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I have indulged in some truly decadent food these last few days. I have been meaning to detail my gastronomic adventures but have found myself too food coma-ed to do so. On Sunday night my friend D, who was in the midst of serious vacation splurging since she was only visiting from San Fran, reserved a table for us at Tailor. I couldn’t even find the place at first; the dark exterior didn’t even begin to suggest the chic restaurant within.

Tailor

Tailor

I had kept her waiting and she was already sipping at one of their exquisite cocktails- the Butternut & Fulernum, which is said to contain “Rum, Butternut Squash and Fulernum.” It is impossible to describe but I highly recommend it nonetheless. I tried the Rooi Moer, which was less exciting. We ordered the Beeted Tongue to start and it was truly fantastic. The presentation was impossibly colorful and intricate. The flavor was multifaceted; the nuts added an interesting texture. Best of all the horseradish sprinkled on top was an incredible little ping! to top it off. I had the Roasted Lamb and D had the Brisket for our respective entrees. The chef was really great about making alterations to cope with D’s intense lactardation (lactose intolerant like WOAH). All of the dishes were splendid though the starter and D’s dessert were the stars. For dessert D ordered the Grapefruit Tart and the chef did something magical to make it non-dairy and even without the blessing of butter it was superb. So, now that I’ve made you all hungry you’re ready to hear about Monday night.

Monday night my friend W was having his birthday dinner at Peter Luger’s Steakhouse. For those of you who are not aware Peter Luger’s is pretty much the epitome of an old school steakhouse. It’s been open since 1887 and they’ve pretty much been serving steak their way to any man big enough to tackle it since then. If W sends me some of his pics from that night I’ll post them but honestly even the thought of the sheer quantity of food still makes me a trifle queasy. I’ll be damned if I didn’t hold my own though. I mean I earned my place at the guy’s table when W took me to see amateur female jello wrestling and I thought it was awesome. I ate steak with the best of them but oh my did I feel sick Tuesday morning!

Luckily I was recovered sufficiently this evening to enjoy my dinner at Merchants New York Cafe in the Financial District. I was early and A was a bit late so I ended up chatting with the chef for quite some time. Coincidentally he had been to Tailor and so we were comparing notes on that and he was talking up his specials and the scallops he pushed me into were excellent. I preferred one of his regular dishes though- the heart-shaped ravioli were fantastic and I appreciated that he was flexible about the pancetta (I don’t eat pork). If you end up in that area I would definitely recommend this place, particularly because the chef is so involved. I generally feel that the more a chef is involved in the whole dining experience the more fluid it will be.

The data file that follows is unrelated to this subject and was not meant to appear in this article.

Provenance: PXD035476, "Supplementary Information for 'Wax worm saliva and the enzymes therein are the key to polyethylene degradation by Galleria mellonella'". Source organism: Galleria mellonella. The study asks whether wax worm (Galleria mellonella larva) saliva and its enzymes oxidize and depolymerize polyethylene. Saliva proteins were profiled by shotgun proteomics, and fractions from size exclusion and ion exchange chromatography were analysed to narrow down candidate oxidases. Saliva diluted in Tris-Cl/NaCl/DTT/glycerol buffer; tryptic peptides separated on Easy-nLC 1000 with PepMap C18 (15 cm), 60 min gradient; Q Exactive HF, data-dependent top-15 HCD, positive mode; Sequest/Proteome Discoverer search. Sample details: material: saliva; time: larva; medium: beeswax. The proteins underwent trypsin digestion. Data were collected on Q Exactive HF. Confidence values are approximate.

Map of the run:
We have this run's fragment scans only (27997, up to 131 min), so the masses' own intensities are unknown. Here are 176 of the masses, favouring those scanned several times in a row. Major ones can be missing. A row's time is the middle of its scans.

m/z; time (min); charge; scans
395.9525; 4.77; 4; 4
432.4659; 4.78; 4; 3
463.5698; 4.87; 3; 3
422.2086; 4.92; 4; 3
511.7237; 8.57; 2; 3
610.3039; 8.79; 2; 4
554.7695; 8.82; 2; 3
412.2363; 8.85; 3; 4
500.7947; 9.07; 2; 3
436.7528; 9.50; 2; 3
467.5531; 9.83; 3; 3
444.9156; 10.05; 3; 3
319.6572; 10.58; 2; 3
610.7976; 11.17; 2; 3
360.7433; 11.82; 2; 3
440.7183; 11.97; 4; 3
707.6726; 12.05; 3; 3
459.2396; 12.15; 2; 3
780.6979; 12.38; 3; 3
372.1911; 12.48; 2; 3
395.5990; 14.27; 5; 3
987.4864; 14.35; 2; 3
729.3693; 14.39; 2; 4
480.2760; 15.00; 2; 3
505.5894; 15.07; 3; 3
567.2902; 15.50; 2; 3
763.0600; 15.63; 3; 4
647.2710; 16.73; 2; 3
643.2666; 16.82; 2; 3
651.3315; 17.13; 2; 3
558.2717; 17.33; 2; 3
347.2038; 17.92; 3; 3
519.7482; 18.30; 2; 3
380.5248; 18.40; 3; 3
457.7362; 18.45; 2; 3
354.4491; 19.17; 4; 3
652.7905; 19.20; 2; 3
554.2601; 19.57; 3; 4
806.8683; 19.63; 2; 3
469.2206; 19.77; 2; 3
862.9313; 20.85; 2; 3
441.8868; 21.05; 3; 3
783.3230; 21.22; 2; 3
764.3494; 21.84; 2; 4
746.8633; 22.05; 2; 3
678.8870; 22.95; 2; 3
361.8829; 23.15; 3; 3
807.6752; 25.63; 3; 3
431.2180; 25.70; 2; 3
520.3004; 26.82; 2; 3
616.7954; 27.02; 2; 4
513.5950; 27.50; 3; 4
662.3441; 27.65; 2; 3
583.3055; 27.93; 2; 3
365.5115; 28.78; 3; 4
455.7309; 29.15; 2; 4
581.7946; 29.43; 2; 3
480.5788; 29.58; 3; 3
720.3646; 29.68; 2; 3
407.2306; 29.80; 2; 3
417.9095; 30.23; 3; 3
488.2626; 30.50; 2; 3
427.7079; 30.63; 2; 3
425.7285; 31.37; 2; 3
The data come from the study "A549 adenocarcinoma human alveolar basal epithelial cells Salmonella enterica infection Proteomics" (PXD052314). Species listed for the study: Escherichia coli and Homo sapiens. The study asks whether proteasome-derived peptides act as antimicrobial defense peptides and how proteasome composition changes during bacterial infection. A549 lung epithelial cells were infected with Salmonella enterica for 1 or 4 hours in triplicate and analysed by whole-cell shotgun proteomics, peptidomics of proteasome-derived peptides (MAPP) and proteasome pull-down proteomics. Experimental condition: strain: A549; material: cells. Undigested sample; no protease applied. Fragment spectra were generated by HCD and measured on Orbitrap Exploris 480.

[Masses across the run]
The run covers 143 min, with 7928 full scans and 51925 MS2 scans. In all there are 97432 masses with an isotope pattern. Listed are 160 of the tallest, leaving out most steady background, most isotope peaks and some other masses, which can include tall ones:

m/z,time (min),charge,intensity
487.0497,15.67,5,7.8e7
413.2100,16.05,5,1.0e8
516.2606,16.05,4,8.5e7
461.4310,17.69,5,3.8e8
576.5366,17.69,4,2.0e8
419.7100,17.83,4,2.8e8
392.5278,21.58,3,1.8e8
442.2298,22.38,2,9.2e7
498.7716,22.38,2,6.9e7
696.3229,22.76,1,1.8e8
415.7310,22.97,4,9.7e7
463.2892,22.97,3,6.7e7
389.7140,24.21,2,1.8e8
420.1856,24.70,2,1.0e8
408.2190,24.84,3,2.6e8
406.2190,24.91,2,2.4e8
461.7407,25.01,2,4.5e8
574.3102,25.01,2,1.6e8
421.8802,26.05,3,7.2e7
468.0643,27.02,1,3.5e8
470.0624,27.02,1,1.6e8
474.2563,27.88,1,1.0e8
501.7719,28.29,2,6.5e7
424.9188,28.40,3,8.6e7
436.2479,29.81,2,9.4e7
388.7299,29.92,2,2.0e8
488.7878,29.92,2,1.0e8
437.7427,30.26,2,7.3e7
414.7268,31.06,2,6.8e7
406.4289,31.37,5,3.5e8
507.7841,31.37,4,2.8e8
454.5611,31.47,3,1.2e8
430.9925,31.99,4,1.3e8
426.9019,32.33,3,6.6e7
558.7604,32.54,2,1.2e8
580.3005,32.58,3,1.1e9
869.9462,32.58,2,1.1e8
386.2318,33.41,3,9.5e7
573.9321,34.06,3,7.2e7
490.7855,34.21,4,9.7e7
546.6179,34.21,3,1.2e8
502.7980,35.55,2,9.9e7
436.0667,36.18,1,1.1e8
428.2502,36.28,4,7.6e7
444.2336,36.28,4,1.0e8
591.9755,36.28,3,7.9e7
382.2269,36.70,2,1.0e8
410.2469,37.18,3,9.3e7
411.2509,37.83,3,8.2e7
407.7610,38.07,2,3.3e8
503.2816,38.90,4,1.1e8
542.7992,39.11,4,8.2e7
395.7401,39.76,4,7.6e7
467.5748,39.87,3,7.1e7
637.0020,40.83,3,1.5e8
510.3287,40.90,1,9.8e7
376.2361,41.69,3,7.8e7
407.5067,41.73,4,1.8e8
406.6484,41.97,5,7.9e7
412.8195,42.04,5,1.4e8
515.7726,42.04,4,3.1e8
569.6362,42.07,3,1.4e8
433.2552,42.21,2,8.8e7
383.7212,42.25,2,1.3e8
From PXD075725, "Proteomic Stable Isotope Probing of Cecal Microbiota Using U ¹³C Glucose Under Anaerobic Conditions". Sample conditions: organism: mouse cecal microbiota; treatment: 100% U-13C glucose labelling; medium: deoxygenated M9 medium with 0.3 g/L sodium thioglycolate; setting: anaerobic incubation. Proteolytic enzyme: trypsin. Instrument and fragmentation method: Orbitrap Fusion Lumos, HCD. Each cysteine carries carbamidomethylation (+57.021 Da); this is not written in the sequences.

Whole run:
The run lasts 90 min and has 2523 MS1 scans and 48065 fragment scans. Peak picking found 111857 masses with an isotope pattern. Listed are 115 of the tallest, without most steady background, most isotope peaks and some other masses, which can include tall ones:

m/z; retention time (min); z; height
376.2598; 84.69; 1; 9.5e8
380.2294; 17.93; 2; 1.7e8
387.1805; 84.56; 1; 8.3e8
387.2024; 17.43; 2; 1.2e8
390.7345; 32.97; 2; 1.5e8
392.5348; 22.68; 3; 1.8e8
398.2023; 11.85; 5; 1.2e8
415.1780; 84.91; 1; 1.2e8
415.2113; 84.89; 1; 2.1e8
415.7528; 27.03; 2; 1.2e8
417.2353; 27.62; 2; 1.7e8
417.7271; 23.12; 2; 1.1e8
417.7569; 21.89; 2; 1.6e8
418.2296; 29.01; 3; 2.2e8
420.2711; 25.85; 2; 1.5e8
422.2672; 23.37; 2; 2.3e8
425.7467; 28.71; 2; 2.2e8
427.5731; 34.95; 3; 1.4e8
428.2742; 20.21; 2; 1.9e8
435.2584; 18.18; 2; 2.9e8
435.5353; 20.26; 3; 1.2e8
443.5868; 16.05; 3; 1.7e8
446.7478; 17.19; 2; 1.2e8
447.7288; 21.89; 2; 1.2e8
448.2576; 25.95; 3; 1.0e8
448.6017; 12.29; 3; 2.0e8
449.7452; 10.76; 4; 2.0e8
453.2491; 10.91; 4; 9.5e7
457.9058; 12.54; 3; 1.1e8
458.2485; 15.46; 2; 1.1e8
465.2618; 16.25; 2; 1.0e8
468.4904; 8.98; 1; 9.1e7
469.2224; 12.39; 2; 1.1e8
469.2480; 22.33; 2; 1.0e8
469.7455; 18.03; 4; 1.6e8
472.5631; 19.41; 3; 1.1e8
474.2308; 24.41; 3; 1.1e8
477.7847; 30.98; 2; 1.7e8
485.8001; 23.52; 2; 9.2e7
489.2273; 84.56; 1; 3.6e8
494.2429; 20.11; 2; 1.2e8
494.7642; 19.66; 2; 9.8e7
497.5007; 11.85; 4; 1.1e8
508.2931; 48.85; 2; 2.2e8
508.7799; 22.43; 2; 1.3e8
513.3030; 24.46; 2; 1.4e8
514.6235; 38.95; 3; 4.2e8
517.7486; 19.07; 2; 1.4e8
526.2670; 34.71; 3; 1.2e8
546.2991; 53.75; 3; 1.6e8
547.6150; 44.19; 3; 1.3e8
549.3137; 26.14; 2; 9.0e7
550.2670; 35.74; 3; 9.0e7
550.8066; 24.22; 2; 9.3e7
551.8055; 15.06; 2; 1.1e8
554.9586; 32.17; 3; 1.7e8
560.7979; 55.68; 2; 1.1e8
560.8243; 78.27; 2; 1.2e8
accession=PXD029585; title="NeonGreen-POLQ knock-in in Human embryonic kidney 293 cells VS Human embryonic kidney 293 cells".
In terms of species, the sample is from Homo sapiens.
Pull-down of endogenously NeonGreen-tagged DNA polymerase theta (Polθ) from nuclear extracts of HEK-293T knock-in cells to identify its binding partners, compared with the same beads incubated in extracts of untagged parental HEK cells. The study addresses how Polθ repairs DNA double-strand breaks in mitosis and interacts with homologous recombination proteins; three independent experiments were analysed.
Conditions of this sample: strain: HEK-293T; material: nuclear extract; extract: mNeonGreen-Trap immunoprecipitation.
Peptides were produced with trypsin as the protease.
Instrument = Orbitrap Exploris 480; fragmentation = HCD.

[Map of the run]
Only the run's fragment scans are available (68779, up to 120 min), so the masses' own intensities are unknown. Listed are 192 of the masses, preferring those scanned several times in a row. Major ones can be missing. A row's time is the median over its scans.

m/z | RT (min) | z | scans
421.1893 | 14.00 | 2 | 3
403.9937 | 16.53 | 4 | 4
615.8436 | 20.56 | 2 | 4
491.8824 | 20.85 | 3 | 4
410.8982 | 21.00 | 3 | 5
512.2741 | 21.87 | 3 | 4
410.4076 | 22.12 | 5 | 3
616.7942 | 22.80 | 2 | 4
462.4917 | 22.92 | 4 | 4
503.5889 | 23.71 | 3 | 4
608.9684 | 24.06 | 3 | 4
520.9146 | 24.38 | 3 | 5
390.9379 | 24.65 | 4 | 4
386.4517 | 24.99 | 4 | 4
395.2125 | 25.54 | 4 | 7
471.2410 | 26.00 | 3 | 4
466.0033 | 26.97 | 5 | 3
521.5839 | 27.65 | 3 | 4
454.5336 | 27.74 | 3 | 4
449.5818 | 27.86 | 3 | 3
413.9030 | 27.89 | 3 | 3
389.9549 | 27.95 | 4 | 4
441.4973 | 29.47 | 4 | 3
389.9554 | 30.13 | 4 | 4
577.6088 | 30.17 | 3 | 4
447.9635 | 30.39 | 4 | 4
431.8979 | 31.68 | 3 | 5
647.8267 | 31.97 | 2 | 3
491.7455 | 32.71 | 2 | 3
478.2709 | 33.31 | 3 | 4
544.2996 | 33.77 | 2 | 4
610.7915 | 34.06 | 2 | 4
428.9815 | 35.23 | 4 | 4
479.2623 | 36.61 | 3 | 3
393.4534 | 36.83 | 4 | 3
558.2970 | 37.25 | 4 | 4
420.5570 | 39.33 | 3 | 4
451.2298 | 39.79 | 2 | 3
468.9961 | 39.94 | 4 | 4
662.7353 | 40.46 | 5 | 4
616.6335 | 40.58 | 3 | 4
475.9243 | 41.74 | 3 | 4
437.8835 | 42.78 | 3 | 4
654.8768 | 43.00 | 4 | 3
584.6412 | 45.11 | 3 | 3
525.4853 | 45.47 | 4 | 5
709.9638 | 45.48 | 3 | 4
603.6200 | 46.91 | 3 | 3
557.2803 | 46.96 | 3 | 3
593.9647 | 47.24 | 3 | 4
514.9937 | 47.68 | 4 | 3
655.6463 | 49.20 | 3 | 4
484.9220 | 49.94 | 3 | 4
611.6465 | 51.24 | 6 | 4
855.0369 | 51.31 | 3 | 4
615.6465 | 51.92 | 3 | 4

After dinner A and walked over a block to the 3LD Art and Technology Center for Fire Throws. The play used most of the original script, translated from the Greek, and then added music and dance together with some narrative monologues by “Antigone Who Is.” The performance was visually stunning, though the music was sometimes distracting. I disliked having some of the lines chanted or sung; it distracted from their meaning and didn’t increase the connectivity with the dance. The dancing, based in part on Balinese dance, was acrobatic and fluid and made excellent use of the space. The use of sashes reminded me of the Metropolitan Opera’s version of Madama Butterfly, in which long red sashes gather to become a dress and are unraveled in the final scene to represent blood. Actually the color palate in this production also emphasized red. I’m not sure that the costume designer had a specific meaning in mind (passion? blood? sin? impurity?) but it was certainly visually compelling.

Fire Throws

Fire Throws

The acting was a bit inconsistent. This scene, between Creon and his son Haemon, was notable mainly for the use of ‘Antigone Who Was”s shadow on a screen behind the players. This interesting image distracted me from the somewhat unimpressive acting onstage:

Antigone's shadow behind Creon and Haemon

Antigone's shadow behind Creon and Haemon

All the actors had their good and bad moments I think. ‘Antigone Who Was’ and Ismene were good in their scene together:

Antigone and Ismene

Antigone and Ismene

The trouble was that the director was more interested in making a statement about how the symbol of Antigone has been used over time than she was in telling the story of Antigone. I would respect her directorial choices more if I felt that her statement came across clearly. Unfortunately it seemed as though she couldn’t quite make up her mind what it should be; ‘Antigone Who Is’ is so preoccupied with wishing she could change the story that we never really see how the symbol of Antigone works within modern society. This is a beautiful production and truly lovely to watch but I can’t say that it expands the meaning of the play. I would suggest seeing it while it’s still in previews; if you do see it be sure to let me know what you think!

I will be posting weekend events shortly!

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